Saturday, March 31, 2007

funky morning

Lately I have felt like a 9 month pregnant 75 year old in the mornings. My joints are stiff, my face is puffy, my back feels like a 200 pound man is leaning across it. This does not make for a cheery start to the day.

This was one of those mornings. After doing a little yoga that helped moderately, reading the paper, half-heartedly eating peanut butter on english muffin, and then brooding in my bed while Silas napped, Ben made me get out of the house. We walked up the street -- he got his haircut and I bought what may be my last pile of fabrics for my quilt. (I finished sewing together all the patterned squares, now will add borders and sew the backing, then somehow figure out the business of batting). Despite the insistent sun, the blooms opening along bush and branch, the soft breeze off the unseen ocean, I kept caving into gloom and throwing my arms on top of my head -- some impulse for balance or protection -- and walked that way until I was ready to face the sky again.

When we got back, neighbors were scattered around the complex sanding down a front door, washing upstairs windows with a long brush, tending to potted plants. Most of these people are casual, friendly neighbors with whom I do nothing more than exchange smiley hellos. But as we wandered toward our house, I in the privacy of my own gloom, Silas crabbing and Ben wondering what had become of his family, Ben started offering up "Bronwen is pissed today" to anyone who asked how we were.

Someone laughed. Someone just glanced at me and kept working. Someone said, "really?" at which point I had to smile and say, uh yeah, big funk or something equally as articulate. And Ben, who had no interest in relenting, kept calling a spade a spade as he left me at the door and headed to the car to get a burrito (and escape from me). And despite myself, the more he pulled my big rope of gloom out into the middle of the complex, the more my broodiness began to dissipate a little.

It is a couple hours and half a burrito later later and the day is still shadowy all around the edges, but I am finding my way back to gratitude, or at least trying. That seems to be the only way i know to try to relocate my feet and find something to stand on.

They just walked in the door -- apparently, while Ben was fixing a sprinkler head, Silas crawled straight for the pool and tried to get in feet first (at least he knows how to properly enter large bodies of water...) -- Ben nabbed him more than his pajamaed right foot was in...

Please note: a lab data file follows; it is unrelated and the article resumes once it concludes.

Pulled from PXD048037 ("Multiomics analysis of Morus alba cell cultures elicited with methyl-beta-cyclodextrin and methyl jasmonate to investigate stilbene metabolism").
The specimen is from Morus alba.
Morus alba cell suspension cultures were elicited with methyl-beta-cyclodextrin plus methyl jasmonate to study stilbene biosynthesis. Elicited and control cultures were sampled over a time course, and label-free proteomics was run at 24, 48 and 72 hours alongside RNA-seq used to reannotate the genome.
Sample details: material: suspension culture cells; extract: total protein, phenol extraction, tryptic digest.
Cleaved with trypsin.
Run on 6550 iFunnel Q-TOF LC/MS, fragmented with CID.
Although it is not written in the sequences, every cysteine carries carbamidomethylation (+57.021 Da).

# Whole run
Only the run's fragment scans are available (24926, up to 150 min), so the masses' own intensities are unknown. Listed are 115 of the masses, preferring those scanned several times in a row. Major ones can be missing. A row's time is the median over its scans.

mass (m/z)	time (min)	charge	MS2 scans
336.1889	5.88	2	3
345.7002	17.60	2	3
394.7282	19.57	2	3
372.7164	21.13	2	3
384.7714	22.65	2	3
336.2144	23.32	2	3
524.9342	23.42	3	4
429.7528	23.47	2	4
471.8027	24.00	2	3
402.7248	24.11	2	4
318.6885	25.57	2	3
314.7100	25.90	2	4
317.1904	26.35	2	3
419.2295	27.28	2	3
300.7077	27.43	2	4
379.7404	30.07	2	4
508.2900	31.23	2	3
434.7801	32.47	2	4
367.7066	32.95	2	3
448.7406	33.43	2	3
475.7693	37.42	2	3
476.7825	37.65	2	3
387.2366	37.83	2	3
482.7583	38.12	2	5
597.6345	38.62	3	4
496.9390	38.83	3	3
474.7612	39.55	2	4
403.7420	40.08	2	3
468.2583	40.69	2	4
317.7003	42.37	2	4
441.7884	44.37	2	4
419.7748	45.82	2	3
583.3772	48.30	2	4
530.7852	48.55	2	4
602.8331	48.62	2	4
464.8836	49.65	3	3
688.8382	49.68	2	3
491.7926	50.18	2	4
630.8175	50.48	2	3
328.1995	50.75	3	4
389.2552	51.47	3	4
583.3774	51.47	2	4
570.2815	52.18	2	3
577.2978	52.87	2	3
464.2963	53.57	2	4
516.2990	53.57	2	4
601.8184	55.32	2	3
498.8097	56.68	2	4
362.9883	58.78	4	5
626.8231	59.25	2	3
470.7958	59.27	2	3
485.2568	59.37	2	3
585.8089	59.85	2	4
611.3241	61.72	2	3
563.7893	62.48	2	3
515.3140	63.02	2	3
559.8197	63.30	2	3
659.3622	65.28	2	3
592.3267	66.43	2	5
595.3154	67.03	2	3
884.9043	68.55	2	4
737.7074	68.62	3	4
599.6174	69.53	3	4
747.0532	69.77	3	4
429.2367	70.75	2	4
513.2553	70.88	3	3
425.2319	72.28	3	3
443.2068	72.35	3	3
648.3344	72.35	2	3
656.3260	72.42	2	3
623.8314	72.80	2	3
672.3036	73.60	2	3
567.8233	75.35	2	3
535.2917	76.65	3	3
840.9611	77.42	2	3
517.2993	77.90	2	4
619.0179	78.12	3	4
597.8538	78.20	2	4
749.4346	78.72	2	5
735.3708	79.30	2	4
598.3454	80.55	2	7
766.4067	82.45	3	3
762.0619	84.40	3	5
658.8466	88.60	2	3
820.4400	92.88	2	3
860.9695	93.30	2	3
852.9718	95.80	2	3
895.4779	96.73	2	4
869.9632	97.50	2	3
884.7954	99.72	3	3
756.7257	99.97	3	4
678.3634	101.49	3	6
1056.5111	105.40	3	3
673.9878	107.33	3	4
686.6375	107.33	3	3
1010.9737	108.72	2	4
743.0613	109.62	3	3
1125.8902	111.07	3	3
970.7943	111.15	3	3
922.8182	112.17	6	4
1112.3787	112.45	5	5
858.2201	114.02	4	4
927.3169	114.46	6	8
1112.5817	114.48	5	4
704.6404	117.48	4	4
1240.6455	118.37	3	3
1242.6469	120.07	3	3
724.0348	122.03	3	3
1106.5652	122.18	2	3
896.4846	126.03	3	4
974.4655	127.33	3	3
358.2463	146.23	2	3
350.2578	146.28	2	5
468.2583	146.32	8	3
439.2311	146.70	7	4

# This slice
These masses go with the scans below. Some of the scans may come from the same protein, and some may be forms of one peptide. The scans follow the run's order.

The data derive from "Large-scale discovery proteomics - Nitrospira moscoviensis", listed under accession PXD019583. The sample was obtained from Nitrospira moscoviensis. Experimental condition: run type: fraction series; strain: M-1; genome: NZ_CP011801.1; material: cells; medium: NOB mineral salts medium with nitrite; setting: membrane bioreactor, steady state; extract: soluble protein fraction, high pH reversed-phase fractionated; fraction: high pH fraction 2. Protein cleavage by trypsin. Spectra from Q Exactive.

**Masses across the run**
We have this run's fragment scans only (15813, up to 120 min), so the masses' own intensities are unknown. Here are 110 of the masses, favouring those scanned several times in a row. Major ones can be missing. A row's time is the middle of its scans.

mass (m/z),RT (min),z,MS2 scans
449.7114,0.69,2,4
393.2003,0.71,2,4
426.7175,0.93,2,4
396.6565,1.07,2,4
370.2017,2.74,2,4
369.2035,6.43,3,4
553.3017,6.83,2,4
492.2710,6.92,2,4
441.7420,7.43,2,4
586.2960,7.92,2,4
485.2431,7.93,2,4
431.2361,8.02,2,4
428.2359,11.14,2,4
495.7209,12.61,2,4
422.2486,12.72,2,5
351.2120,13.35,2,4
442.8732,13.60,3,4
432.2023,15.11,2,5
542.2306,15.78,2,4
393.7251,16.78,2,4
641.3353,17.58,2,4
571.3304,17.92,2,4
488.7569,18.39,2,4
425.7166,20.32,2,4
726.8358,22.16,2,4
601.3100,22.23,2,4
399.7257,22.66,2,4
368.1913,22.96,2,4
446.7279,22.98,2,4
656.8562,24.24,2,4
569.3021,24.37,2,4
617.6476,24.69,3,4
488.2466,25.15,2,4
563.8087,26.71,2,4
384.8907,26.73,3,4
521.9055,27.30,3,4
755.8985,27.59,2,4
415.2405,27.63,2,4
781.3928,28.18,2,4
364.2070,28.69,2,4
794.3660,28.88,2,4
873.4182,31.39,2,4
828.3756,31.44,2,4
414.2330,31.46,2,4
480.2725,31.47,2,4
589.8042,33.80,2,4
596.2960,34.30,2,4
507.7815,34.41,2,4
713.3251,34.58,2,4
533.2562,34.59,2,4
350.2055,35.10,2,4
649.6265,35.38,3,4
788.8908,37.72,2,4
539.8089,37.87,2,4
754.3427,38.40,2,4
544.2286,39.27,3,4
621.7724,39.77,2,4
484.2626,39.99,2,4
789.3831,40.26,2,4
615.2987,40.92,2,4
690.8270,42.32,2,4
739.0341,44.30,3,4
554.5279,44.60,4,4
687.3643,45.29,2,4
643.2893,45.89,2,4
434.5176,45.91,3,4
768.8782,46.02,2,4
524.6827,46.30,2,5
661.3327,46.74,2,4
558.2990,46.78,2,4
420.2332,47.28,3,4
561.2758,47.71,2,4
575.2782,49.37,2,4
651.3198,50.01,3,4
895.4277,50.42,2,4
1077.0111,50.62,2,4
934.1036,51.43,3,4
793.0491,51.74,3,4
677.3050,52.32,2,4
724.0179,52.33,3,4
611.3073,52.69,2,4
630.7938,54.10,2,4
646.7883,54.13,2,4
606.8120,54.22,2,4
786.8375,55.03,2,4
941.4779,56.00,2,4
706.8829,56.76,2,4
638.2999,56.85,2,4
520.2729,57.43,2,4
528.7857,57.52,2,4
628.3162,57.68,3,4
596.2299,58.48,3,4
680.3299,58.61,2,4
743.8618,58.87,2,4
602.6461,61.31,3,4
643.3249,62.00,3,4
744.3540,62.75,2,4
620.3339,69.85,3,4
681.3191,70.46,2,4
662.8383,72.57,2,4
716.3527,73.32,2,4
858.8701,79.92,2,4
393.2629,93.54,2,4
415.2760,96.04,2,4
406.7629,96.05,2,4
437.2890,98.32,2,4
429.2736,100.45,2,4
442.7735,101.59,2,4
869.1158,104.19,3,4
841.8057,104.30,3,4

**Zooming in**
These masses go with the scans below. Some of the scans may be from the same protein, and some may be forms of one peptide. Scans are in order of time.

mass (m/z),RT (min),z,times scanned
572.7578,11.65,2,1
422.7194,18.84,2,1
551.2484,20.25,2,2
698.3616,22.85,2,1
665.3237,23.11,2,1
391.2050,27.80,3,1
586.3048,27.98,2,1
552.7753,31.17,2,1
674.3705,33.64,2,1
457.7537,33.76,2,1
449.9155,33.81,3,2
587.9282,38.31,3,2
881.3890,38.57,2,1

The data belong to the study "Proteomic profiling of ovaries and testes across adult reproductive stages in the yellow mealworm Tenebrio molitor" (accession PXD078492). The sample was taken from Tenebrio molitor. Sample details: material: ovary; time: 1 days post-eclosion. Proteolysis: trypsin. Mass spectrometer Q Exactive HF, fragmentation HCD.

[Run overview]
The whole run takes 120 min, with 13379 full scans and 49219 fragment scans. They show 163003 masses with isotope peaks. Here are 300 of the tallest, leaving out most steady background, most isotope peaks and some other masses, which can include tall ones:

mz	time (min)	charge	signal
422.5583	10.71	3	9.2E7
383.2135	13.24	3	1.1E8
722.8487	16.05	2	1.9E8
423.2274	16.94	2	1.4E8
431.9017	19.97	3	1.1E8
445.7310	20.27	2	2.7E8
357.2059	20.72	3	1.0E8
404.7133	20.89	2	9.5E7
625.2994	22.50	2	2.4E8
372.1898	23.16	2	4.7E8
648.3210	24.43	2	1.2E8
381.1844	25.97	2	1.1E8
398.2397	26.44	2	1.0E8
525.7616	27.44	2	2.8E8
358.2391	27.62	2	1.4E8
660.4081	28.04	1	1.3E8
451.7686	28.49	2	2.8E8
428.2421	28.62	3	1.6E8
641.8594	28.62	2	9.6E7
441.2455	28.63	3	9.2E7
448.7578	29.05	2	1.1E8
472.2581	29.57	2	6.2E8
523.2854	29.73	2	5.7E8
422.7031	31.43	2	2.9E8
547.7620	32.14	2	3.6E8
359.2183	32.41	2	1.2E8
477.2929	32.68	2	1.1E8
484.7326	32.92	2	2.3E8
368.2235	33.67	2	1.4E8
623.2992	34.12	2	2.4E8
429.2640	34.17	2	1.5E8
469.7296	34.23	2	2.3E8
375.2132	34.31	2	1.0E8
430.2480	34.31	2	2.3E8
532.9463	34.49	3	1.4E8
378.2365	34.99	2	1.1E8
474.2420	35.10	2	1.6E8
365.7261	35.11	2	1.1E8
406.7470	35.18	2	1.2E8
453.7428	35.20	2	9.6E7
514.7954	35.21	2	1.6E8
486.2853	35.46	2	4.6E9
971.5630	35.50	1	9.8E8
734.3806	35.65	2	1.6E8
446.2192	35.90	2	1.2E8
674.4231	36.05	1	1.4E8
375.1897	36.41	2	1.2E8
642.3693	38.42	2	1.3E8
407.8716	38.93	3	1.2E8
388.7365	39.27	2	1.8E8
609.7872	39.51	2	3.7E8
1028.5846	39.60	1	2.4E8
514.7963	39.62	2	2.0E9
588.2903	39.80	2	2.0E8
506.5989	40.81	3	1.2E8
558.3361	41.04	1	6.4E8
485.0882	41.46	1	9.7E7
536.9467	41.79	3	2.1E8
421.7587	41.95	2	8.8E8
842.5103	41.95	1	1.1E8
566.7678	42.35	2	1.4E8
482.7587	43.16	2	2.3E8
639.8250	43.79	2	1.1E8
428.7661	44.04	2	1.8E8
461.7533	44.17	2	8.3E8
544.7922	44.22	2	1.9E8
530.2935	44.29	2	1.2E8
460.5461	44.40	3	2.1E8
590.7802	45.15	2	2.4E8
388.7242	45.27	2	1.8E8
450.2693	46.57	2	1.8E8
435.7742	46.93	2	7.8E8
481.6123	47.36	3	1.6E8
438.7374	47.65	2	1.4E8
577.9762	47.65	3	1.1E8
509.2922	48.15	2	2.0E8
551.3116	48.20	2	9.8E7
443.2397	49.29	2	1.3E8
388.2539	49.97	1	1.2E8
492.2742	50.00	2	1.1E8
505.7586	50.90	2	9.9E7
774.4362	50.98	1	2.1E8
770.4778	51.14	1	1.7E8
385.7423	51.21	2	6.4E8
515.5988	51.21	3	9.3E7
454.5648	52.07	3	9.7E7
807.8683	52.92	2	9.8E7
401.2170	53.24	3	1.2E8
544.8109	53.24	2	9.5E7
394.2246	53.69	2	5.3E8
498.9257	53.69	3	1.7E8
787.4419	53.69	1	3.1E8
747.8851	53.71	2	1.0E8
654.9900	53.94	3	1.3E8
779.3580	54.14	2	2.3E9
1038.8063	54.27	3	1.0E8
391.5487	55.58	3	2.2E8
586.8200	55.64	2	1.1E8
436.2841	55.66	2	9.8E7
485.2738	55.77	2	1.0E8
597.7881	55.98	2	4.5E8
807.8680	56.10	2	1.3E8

Friday, March 30, 2007


Now that Silas is 1 and completely grown up, the two of us tend to coexist much of the time. Today I was sitting on the floor next to him reading while he played with my cell phone. Then, quietly, he crawled out of the room. I waited a few minutes to finish my chapter and then got up to find him. He had crawled into my closet and was happily playing with the wheels of a suitcase. So I plopped down on a pile of dirty laundry and kept reading while he crawled around nearby playing with bottles of lotion and dirty clothes (ahh, the really great toys). And before long, he had once again crawled out of the room. Is he already insisting on having his own space? When I found him, he was back in his room reading a board book. I ran downstairs to get an english muffin and found him lying on the floor on top of a little flannel blanket he pulled out thunking his legs against the floor again and again laughing. We sat up there together for a while eating buttery toast. A bite for me, a bite for him.

Wednesday, March 21, 2007

the day

Today I went "marketing." In many parts of the country there is no name for this; it is just how people get errands done, but here in Orange County it is an anomaly to walk anywhere other than to your car. (I am distracted becuase Erik and Ben are recounting obscene scenes from Jackass 2 -- what Jackasses -- the guys, not Erik and Ben). People literally drive their cars across the parking lot to go from Starbucks to the grocery store.

After a stop in the post office, I figured I had time to run into Kmart (a store less than a mile from my house that I rarely ever remember to use) to buy a few things even though it was bordering Silas' lunch time. "Water, meat sticks, dirt, and wipes. Water, meat sticks, dirt, wipes;" I made my way to the store chanting my mantra. About 15 minutes later, I put meat sticks in Silas' hand and wheeled out of the store with two huge bags of potting soil and a box of diapers balanced on the handle bars of the stroller Potting soil, it turns out, is quite heavy, so the entire time I was walking I had to pull up on the handlebar so that there was enough pressure on the front tire. Finally, sweating and with sore arms, I pulled up to 260. As I paused to punch in the gate code , the entire stroller tipped backwards in slow motion -- the diapers and two bags of soil toppling onto the sidewalk, Silas' eyebrows raised to his hairline as he lay on his back strapped into the stroller, and the woman sitting in the car by the curb looked like she had eaten a bird. --sigh-- I gave her a weak smile, righted the stroller with my son in it blinking at me, and lumbered around gathering my scattered, bulky possessions.